My son is in 6th grade and science seemed more hands on in 4th/5th grade, but this year it seems like they fly through really technical material and their books are written like college text books. There are not enough hands on experiments IMO. He is really struggling to hang on!!! But there are select years when kids are tested in the area of science and I don't believe 6th grade is one of those years, so I'm not sure why it is all being rushed! Then again, he is my child on the autism spectrum and always struggles more and then when my younger kids go through later I end up thinking, "Oh, I guess that really isn't so terribly hard... for kids who perform as average or above average learners in school!", so maybe it is just him. IDK.

by Emerald Member on Mar. 6, 2013 at 11:28 AM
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Honestly, the answer to this question varies greatly from state to state and even school to school.  So condeming every single school in every single state in the United States as "teaching to the test" is very inaccurate.

by on Mar. 6, 2013 at 11:29 AM

It's good to hear your throughts.  He's our first so I really don't have anything to compare his experience to at this point.  Plus, we live in a completely different part of the country than his cousins who are around the same age.  It seems like the curriculum there is more like I remember from school than it is from where we are now.  Of course, that is the area of the country we grew up in.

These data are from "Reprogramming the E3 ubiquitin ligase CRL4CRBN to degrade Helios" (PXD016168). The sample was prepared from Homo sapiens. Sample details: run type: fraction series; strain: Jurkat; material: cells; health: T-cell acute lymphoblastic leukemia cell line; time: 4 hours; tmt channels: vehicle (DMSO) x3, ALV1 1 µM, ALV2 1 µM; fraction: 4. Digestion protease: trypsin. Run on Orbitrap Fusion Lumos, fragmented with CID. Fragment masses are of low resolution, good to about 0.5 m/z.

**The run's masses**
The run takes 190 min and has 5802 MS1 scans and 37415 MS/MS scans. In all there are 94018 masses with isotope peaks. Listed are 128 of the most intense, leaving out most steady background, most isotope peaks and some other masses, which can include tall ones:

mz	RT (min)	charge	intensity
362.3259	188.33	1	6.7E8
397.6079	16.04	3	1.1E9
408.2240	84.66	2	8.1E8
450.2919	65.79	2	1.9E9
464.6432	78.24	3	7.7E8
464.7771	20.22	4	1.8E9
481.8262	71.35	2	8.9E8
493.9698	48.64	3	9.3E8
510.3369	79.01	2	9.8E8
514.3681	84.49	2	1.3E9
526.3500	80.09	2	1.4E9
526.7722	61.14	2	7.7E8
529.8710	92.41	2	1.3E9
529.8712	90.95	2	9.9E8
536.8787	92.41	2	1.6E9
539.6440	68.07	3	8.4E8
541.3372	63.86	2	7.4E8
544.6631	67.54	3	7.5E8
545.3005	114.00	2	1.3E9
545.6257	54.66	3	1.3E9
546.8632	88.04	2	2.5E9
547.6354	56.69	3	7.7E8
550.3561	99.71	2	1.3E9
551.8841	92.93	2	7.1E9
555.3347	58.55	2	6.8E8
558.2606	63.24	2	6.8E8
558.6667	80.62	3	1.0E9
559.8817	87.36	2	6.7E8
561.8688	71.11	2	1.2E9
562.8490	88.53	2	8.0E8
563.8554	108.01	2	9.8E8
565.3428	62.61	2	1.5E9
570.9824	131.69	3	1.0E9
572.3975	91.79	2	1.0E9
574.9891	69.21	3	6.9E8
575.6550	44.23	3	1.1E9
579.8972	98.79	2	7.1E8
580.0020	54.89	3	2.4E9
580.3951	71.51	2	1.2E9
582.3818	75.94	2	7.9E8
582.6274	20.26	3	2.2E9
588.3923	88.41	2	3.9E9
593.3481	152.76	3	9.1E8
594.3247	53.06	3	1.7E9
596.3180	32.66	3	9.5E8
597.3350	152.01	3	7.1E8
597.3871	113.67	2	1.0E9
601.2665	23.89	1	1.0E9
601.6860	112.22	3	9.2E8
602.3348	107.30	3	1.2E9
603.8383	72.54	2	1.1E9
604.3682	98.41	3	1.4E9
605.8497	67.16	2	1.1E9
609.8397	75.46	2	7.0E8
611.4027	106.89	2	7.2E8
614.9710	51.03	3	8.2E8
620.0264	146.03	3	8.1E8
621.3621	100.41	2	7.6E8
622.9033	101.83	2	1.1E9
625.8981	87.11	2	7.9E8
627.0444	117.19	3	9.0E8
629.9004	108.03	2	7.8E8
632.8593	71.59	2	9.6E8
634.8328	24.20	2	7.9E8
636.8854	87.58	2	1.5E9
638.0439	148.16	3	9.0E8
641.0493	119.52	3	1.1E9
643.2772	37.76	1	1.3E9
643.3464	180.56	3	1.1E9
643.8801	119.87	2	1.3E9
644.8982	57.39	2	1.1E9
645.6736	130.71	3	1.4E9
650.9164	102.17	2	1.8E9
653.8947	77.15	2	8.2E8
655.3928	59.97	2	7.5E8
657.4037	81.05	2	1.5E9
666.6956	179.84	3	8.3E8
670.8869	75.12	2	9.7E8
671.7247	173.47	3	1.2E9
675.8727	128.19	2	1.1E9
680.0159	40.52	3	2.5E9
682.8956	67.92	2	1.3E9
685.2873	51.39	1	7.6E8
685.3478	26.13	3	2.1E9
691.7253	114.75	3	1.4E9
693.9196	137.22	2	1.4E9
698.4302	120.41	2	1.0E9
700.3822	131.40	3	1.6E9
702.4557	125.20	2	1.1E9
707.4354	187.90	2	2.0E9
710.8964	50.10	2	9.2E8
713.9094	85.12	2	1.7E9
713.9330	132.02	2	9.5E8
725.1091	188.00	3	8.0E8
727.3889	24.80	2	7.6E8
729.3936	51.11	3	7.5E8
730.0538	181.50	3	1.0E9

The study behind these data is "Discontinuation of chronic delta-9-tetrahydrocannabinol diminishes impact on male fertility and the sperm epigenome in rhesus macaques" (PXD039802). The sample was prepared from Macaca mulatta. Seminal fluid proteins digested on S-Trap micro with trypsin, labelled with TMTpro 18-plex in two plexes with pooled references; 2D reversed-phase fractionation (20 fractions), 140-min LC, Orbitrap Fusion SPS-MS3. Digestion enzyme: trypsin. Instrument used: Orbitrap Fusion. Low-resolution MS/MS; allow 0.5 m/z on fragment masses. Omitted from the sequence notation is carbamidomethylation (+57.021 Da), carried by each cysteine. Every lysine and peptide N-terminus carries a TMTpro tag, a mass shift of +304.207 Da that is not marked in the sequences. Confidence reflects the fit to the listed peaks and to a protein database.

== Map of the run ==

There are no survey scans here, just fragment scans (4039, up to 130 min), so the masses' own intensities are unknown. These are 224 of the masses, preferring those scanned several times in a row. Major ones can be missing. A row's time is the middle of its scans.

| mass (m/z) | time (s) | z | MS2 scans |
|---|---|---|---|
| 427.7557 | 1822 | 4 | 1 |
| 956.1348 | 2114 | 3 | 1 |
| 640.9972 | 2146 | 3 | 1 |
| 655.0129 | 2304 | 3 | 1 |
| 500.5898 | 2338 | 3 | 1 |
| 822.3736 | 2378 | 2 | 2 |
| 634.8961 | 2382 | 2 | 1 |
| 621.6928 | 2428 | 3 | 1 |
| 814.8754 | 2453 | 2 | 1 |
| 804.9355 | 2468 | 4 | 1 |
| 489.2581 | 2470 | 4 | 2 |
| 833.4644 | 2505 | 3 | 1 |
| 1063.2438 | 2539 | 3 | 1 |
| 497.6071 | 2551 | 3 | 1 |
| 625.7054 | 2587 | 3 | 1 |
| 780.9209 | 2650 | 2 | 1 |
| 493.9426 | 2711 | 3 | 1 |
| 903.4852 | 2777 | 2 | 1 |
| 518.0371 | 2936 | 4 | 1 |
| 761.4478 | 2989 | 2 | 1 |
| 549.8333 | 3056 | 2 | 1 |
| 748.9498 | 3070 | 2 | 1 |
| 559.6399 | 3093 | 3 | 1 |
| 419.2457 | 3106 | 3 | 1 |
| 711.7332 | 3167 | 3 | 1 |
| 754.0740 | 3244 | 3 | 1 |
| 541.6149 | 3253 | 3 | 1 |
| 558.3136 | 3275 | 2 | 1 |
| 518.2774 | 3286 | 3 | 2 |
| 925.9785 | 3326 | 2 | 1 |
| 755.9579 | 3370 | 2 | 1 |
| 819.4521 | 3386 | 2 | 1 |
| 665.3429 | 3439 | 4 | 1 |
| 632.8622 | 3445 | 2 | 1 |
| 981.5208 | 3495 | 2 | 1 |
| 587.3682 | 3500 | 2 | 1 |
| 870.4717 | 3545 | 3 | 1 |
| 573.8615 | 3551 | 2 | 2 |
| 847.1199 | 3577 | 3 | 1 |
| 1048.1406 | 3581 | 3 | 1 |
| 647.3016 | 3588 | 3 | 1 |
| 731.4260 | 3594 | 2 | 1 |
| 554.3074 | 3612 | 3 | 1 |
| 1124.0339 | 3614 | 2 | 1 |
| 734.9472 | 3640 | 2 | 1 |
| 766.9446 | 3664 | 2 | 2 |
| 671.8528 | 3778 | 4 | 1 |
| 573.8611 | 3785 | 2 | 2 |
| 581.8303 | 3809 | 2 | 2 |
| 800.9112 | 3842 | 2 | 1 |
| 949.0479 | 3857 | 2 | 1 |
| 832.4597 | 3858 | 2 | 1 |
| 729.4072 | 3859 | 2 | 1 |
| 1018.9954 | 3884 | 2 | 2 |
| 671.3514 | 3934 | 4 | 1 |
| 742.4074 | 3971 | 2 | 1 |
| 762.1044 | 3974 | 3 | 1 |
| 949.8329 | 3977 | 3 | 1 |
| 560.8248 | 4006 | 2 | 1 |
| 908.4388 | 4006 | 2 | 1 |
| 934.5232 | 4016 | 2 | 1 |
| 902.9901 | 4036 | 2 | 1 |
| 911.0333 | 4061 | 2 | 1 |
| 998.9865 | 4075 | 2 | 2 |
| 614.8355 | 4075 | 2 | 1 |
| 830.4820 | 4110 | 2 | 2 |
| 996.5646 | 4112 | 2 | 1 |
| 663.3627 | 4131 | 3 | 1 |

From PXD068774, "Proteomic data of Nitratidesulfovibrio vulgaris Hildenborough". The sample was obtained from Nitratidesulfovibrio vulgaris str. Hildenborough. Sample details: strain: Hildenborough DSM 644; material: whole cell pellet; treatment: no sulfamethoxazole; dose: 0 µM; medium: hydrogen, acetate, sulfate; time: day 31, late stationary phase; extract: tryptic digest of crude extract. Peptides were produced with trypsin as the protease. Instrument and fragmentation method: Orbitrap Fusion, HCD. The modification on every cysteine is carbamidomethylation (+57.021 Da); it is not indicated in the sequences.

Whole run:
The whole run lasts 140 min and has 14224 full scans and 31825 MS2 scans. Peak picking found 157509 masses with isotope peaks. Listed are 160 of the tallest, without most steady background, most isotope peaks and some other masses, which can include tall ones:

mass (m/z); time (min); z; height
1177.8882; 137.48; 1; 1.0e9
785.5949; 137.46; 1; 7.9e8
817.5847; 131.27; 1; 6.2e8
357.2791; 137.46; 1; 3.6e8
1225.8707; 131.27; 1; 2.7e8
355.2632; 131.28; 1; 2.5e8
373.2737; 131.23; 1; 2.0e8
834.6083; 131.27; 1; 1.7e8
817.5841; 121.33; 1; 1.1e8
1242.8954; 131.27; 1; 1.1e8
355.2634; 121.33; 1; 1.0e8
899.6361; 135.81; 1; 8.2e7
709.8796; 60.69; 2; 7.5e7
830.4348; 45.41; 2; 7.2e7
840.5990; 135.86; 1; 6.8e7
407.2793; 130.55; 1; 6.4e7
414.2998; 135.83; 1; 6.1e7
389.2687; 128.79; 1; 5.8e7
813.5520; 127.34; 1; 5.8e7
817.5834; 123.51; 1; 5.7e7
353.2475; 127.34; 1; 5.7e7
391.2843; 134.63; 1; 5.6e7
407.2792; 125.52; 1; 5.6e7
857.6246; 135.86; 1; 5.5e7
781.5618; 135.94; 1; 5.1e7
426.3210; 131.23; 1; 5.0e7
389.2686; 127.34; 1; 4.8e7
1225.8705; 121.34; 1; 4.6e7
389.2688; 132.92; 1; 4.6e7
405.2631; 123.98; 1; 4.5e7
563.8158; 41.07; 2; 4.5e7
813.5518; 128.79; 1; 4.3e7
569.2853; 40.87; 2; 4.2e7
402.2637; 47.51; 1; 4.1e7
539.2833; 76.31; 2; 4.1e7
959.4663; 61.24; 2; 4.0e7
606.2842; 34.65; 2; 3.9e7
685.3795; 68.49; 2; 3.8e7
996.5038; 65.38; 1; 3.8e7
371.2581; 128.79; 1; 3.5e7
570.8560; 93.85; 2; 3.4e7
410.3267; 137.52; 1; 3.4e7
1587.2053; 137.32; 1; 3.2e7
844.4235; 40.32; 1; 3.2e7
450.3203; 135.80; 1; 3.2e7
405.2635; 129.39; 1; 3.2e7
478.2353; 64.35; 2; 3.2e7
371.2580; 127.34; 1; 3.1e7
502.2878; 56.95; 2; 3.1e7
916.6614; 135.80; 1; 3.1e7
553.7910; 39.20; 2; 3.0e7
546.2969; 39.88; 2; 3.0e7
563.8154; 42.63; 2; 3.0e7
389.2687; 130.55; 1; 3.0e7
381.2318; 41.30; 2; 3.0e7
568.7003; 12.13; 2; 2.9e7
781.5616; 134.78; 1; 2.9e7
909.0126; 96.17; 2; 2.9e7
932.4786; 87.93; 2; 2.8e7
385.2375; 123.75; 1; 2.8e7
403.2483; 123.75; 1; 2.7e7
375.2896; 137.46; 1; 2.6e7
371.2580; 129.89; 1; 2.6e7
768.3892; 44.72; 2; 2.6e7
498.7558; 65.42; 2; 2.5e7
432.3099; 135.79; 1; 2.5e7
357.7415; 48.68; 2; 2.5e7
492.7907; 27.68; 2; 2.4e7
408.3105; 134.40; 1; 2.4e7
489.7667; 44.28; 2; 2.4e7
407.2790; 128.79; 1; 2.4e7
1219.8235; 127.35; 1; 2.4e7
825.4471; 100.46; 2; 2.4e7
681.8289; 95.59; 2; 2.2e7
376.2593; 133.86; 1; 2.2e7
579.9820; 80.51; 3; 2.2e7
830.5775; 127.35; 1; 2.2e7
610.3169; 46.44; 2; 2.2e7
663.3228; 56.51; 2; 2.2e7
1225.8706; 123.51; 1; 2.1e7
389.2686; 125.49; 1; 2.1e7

by Bronze Member on Mar. 6, 2013 at 11:39 AM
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My child wasn't being challenged , at all. He cried everyday after school, hated school! i felt so bad for him, i cried with him. Even after multiple meetings with teacher and principal and promises that things would change. He's gifted, yet they wouldn't skip him because he wasn't "socializing" enough and couldn't tie his shoes. (Beginning-middle of first grade)
(we had the option to skip kindergarten but held him back so he could have fun, you know, socializing, fingerprinting, etc. not just going right to homework and desks) and now they were basically laughing at us, about skipping him.
anyway, for 2nd grade we put him in the catholic school in our town. Our little one was in kindergarten that yea, and was given the same teacher as the oldest, so we kept him in the public school, she was a great teacher.
The next year, when my oldest was to be in third grade, that catholic school closed. Ugh! So we registered both boys in the closest private school, a catholic school 20 min away, the public school buses them there and back everyday.
We have to pay, which sucks, but it's really worth it. The curriculum is much better and tailored. Like my little one's teacher (1st grade) noticed how advanced he is and put him in the highest reading and writing groups and he is doing second grade math on top of his first grade math so he isn't bored.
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by on Mar. 6, 2013 at 12:37 PM

Well, if our school is teaching for the test, you can't tell it. They have centers through second grade and start switching classes in third. Third on, they take pretests every marking period and get re-grouped by skill level. Ds is in the enrichment classes for math and reading comprehension, grade level for science. Spelling is done with homeroom teacher, but they get a pretest each Monday and those who get all the words correct get a more difficult list. 

We have a small public school--about 85 kids per grade, so classes are broken up with the teachers knowing each child and his/her skills. Ds has had all four teachers at his grade for one class or another.